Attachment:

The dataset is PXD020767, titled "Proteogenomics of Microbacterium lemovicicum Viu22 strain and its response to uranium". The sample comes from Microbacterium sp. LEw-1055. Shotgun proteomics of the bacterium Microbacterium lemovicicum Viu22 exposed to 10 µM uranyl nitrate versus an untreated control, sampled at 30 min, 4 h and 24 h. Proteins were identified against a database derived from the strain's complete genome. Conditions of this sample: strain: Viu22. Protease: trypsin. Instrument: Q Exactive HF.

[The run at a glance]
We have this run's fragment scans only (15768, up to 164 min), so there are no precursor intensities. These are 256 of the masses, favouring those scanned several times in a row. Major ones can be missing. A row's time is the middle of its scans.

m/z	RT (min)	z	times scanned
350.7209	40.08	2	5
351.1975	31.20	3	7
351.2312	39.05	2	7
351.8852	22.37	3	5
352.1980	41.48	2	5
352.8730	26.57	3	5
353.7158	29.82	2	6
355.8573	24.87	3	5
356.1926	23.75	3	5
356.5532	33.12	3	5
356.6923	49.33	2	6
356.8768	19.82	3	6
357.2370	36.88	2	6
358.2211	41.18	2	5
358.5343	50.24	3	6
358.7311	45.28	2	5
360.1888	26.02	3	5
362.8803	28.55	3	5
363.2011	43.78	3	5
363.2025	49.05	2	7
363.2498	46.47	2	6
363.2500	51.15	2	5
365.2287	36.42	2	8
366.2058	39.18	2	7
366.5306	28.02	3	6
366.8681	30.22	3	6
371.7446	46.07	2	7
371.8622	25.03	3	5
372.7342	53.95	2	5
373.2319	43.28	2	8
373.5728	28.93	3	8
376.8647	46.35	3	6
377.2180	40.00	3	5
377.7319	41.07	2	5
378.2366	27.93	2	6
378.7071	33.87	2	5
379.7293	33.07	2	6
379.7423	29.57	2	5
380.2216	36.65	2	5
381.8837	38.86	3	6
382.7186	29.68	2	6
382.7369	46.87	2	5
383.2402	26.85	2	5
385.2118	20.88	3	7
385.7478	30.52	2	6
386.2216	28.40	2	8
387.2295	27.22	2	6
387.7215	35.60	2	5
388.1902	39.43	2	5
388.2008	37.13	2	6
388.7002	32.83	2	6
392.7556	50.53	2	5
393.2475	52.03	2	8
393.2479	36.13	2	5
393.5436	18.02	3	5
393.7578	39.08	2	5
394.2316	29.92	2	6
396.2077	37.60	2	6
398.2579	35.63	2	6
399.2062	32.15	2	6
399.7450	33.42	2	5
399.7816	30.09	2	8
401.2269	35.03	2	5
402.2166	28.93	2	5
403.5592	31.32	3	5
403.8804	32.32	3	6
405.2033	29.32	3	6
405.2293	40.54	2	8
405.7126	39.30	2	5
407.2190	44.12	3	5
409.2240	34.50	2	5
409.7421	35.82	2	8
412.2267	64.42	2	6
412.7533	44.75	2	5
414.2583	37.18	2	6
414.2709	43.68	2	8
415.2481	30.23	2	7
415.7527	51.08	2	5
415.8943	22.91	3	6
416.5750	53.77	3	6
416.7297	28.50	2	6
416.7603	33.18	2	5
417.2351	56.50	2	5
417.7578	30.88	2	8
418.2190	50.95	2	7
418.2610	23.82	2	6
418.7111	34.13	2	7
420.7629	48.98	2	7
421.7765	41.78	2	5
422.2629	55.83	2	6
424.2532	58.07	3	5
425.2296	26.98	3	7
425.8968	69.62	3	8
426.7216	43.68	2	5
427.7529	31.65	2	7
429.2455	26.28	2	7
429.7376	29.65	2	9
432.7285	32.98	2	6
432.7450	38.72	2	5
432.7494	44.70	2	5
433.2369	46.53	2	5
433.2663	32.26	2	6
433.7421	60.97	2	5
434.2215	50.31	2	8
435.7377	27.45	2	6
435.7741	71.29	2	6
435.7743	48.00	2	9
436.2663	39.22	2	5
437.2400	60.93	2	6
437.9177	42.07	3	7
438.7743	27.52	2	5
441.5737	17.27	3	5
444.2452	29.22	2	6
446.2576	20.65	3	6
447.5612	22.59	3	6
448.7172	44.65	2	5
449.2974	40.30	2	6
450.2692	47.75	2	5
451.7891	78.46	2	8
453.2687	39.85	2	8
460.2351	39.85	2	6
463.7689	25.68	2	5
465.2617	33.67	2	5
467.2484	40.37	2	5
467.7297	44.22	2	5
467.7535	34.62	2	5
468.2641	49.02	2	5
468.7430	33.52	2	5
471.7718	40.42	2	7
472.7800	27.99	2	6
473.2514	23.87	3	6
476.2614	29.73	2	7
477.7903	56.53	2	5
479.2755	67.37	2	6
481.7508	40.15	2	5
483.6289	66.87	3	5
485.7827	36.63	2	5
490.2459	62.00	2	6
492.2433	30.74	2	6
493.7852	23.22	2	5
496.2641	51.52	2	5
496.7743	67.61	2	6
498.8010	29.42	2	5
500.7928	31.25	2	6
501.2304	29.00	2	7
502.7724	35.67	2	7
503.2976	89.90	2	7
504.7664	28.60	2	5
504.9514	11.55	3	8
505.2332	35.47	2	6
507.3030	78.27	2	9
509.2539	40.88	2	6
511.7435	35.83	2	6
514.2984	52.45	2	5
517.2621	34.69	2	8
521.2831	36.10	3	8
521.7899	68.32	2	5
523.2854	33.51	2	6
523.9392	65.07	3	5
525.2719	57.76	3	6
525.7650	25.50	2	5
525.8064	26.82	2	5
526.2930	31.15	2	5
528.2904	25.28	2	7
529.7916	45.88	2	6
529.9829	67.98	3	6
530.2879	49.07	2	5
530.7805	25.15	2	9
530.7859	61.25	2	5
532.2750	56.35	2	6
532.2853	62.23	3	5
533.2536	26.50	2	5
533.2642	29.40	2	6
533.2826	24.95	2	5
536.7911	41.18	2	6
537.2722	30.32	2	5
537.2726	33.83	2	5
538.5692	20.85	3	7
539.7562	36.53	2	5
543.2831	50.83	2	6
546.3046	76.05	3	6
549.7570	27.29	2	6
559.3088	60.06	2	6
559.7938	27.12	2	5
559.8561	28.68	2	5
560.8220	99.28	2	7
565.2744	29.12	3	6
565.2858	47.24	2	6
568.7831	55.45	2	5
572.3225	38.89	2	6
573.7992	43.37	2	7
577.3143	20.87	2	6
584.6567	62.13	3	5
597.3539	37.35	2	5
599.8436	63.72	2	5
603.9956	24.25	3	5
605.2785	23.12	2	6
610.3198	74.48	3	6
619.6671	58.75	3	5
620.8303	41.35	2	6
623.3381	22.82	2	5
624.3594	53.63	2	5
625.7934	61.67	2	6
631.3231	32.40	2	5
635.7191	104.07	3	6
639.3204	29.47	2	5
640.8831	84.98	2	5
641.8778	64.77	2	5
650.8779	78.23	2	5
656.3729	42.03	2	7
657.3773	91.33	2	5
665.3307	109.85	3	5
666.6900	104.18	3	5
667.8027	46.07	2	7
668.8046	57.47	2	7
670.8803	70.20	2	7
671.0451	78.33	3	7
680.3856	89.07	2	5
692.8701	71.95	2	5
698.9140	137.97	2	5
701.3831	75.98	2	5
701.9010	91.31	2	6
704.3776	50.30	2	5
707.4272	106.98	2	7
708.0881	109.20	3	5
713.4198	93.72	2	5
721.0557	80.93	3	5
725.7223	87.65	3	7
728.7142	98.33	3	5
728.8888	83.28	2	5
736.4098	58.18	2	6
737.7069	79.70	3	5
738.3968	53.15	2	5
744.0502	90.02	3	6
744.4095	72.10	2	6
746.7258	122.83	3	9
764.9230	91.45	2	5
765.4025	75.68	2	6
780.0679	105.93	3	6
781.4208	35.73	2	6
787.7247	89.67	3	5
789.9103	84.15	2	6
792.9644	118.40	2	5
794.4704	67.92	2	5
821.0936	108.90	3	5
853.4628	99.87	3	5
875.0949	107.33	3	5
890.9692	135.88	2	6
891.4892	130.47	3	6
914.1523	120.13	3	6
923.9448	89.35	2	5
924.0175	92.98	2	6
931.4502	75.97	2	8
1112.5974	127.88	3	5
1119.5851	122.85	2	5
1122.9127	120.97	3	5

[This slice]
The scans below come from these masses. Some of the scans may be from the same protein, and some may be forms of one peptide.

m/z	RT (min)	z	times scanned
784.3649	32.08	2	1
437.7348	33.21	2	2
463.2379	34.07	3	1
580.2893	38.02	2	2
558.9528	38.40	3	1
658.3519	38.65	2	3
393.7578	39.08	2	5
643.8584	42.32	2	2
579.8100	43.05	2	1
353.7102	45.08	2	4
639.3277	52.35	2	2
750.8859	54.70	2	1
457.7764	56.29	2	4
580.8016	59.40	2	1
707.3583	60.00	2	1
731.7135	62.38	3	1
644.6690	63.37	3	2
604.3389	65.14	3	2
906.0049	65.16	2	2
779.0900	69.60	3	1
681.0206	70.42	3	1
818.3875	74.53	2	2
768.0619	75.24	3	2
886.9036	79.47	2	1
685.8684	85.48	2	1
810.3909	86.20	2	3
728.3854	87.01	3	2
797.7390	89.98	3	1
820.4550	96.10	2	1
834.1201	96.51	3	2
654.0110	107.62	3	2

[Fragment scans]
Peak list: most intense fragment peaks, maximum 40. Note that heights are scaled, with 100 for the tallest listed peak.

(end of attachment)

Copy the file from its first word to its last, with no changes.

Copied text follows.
The dataset is PXD020767, titled "Proteogenomics of Microbacterium lemovicicum Viu22 strain and its response to uranium". The sample comes from Microbacterium sp. LEw-1055. Shotgun proteomics of the bacterium Microbacterium lemovicicum Viu22 exposed to 10 µM uranyl nitrate versus an untreated control, sampled at 30 min, 4 h and 24 h. Proteins were identified against a database derived from the strain's complete genome. Conditions of this sample: strain: Viu22. Protease: trypsin. Instrument: Q Exactive HF.

[The run at a glance]
We have this run's fragment scans only (15768, up to 164 min), so there are no precursor intensities. These are 256 of the masses, favouring those scanned several times in a row. Major ones can be missing. A row's time is the middle of its scans.

m/z	RT (min)	z	times scanned
350.7209	40.08	2	5
351.1975	31.20	3	7
351.2312	39.05	2	7
351.8852	22.37	3	5
352.1980	41.48	2	5
352.8730	26.57	3	5
353.7158	29.82	2	6
355.8573	24.87	3	5
356.1926	23.75	3	5
356.5532	33.12	3	5
356.6923	49.33	2	6
356.8768	19.82	3	6
357.2370	36.88	2	6
358.2211	41.18	2	5
358.5343	50.24	3	6
358.7311	45.28	2	5
360.1888	26.02	3	5
362.8803	28.55	3	5
363.2011	43.78	3	5
363.2025	49.05	2	7
363.2498	46.47	2	6
363.2500	51.15	2	5
365.2287	36.42	2	8
366.2058	39.18	2	7
366.5306	28.02	3	6
366.8681	30.22	3	6
371.7446	46.07	2	7
371.8622	25.03	3	5
372.7342	53.95	2	5
373.2319	43.28	2	8
373.5728	28.93	3	8
376.8647	46.35	3	6
377.2180	40.00	3	5
377.7319	41.07	2	5
378.2366	27.93	2	6
378.7071	33.87	2	5
379.7293	33.07	2	6
379.7423	29.57	2	5
380.2216	36.65	2	5
381.8837	38.86	3	6
382.7186	29.68	2	6
382.7369	46.87	2	5
383.2402	26.85	2	5
385.2118	20.88	3	7
385.7478	30.52	2	6
386.2216	28.40	2	8
387.2295	27.22	2	6
387.7215	35.60	2	5
388.1902	39.43	2	5
388.2008	37.13	2	6
388.7002	32.83	2	6
392.7556	50.53	2	5
393.2475	52.03	2	8
393.2479	36.13	2	5
393.5436	18.02	3	5
393.7578	39.08	2	5
394.2316	29.92	2	6
396.2077	37.60	2	6
398.2579	35.63	2	6
399.2062	32.15	2	6
399.7450	33.42	2	5
399.7816	30.09	2	8
401.2269	35.03	2	5
402.2166	28.93	2	5
403.5592	31.32	3	5
403.8804	32.32	3	6
405.2033	29.32	3	6
405.2293	40.54	2	8
405.7126	39.30	2	5
407.2190	44.12	3	5
409.2240	34.50	2	5
409.7421	35.82	2	8
412.2267	64.42	2	6
412.7533	44.75	2	5
414.2583	37.18	2	6
414.2709	43.68	2	8
415.2481	30.23	2	7
415.7527	51.08	2	5
415.8943	22.91	3	6
416.5750	53.77	3	6
416.7297	28.50	2	6
416.7603	33.18	2	5
417.2351	56.50	2	5
417.7578	30.88	2	8
418.2190	50.95	2	7
418.2610	23.82	2	6
418.7111	34.13	2	7
420.7629	48.98	2	7
421.7765	41.78	2	5
422.2629	55.83	2	6
424.2532	58.07	3	5
425.2296	26.98	3	7
425.8968	69.62	3	8
426.7216	43.68	2	5
427.7529	31.65	2	7
429.2455	26.28	2	7
429.7376	29.65	2	9
432.7285	32.98	2	6
432.7450	38.72	2	5
432.7494	44.70	2	5
433.2369	46.53	2	5
433.2663	32.26	2	6
433.7421	60.97	2	5
434.2215	50.31	2	8
435.7377	27.45	2	6
435.7741	71.29	2	6
435.7743	48.00	2	9
436.2663	39.22	2	5
437.2400	60.93	2	6
437.9177	42.07	3	7
438.7743	27.52	2	5
441.5737	17.27	3	5
444.2452	29.22	2	6
446.2576	20.65	3	6
447.5612	22.59	3	6
448.7172	44.65	2	5
449.2974	40.30	2	6
450.2692	47.75	2	5
451.7891	78.46	2	8
453.2687	39.85	2	8
460.2351	39.85	2	6
463.7689	25.68	2	5
465.2617	33.67	2	5
467.2484	40.37	2	5
467.7297	44.22	2	5
467.7535	34.62	2	5
468.2641	49.02	2	5
468.7430	33.52	2	5
471.7718	40.42	2	7
472.7800	27.99	2	6
473.2514	23.87	3	6
476.2614	29.73	2	7
477.7903	56.53	2	5
479.2755	67.37	2	6
481.7508	40.15	2	5
483.6289	66.87	3	5
485.7827	36.63	2	5
490.2459	62.00	2	6
492.2433	30.74	2	6
493.7852	23.22	2	5
496.2641	51.52	2	5
496.7743	67.61	2	6
498.8010	29.42	2	5
500.7928	31.25	2	6
501.2304	29.00	2	7
502.7724	35.67	2	7
503.2976	89.90	2	7
504.7664	28.60	2	5
504.9514	11.55	3	8
505.2332	35.47	2	6
507.3030	78.27	2	9
509.2539	40.88	2	6
511.7435	35.83	2	6
514.2984	52.45	2	5
517.2621	34.69	2	8
521.2831	36.10	3	8
521.7899	68.32	2	5
523.2854	33.51	2	6
523.9392	65.07	3	5
525.2719	57.76	3	6
525.7650	25.50	2	5
525.8064	26.82	2	5
526.2930	31.15	2	5
528.2904	25.28	2	7
529.7916	45.88	2	6
529.9829	67.98	3	6
530.2879	49.07	2	5
530.7805	25.15	2	9
530.7859	61.25	2	5
532.2750	56.35	2	6
532.2853	62.23	3	5
533.2536	26.50	2	5
533.2642	29.40	2	6
533.2826	24.95	2	5
536.7911	41.18	2	6
537.2722	30.32	2	5
537.2726	33.83	2	5
538.5692	20.85	3	7
539.7562	36.53	2	5
543.2831	50.83	2	6
546.3046	76.05	3	6
549.7570	27.29	2	6
559.3088	60.06	2	6
559.7938	27.12	2	5
559.8561	28.68	2	5
560.8220	99.28	2	7
565.2744	29.12	3	6
565.2858	47.24	2	6
568.7831	55.45	2	5
572.3225	38.89	2	6
573.7992	43.37	2	7
577.3143	20.87	2	6
584.6567	62.13	3	5
597.3539	37.35	2	5
599.8436	63.72	2	5
603.9956	24.25	3	5
605.2785	23.12	2	6
610.3198	74.48	3	6
619.6671	58.75	3	5
620.8303	41.35	2	6
623.3381	22.82	2	5
624.3594	53.63	2	5
625.7934	61.67	2	6
631.3231	32.40	2	5
635.7191	104.07	3	6
639.3204	29.47	2	5
640.8831	84.98	2	5
641.8778	64.77	2	5
650.8779	78.23	2	5
656.3729	42.03	2	7
657.3773	91.33	2	5
665.3307	109.85	3	5
666.6900	104.18	3	5
667.8027	46.07	2	7
668.8046	57.47	2	7
670.8803	70.20	2	7
671.0451	78.33	3	7
680.3856	89.07	2	5
692.8701	71.95	2	5
698.9140	137.97	2	5
701.3831	75.98	2	5
701.9010	91.31	2	6
704.3776	50.30	2	5
707.4272	106.98	2	7
708.0881	109.20	3	5
713.4198	93.72	2	5
721.0557	80.93	3	5
725.7223	87.65	3	7
728.7142	98.33	3	5
728.8888	83.28	2	5
736.4098	58.18	2	6
737.7069	79.70	3	5
738.3968	53.15	2	5
744.0502	90.02	3	6
744.4095	72.10	2	6
746.7258	122.83	3	9
764.9230	91.45	2	5
765.4025	75.68	2	6
780.0679	105.93	3	6
781.4208	35.73	2	6
787.7247	89.67	3	5
789.9103	84.15	2	6
792.9644	118.40	2	5
794.4704	67.92	2	5
821.0936	108.90	3	5
853.4628	99.87	3	5
875.0949	107.33	3	5
890.9692	135.88	2	6
891.4892	130.47	3	6
914.1523	120.13	3	6
923.9448	89.35	2	5
924.0175	92.98	2	6
931.4502	75.97	2	8
1112.5974	127.88	3	5
1119.5851	122.85	2	5
1122.9127	120.97	3	5

[This slice]
The scans below come from these masses. Some of the scans may be from the same protein, and some may be forms of one peptide.

m/z	RT (min)	z	times scanned
784.3649	32.08	2	1
437.7348	33.21	2	2
463.2379	34.07	3	1
580.2893	38.02	2	2
558.9528	38.40	3	1
658.3519	38.65	2	3
393.7578	39.08	2	5
643.8584	42.32	2	2
579.8100	43.05	2	1
353.7102	45.08	2	4
639.3277	52.35	2	2
750.8859	54.70	2	1
457.7764	56.29	2	4
580.8016	59.40	2	1
707.3583	60.00	2	1
731.7135	62.38	3	1
644.6690	63.37	3	2
604.3389	65.14	3	2
906.0049	65.16	2	2
779.0900	69.60	3	1
681.0206	70.42	3	1
818.3875	74.53	2	2
768.0619	75.24	3	2
886.9036	79.47	2	1
685.8684	85.48	2	1
810.3909	86.20	2	3
728.3854	87.01	3	2
797.7390	89.98	3	1
820.4550	96.10	2	1
834.1201	96.51	3	2
654.0110	107.62	3	2

[Fragment scans]
Peak list: most intense fragment peaks, maximum 40. Note that heights are scaled, with 100 for the tallest listed peak.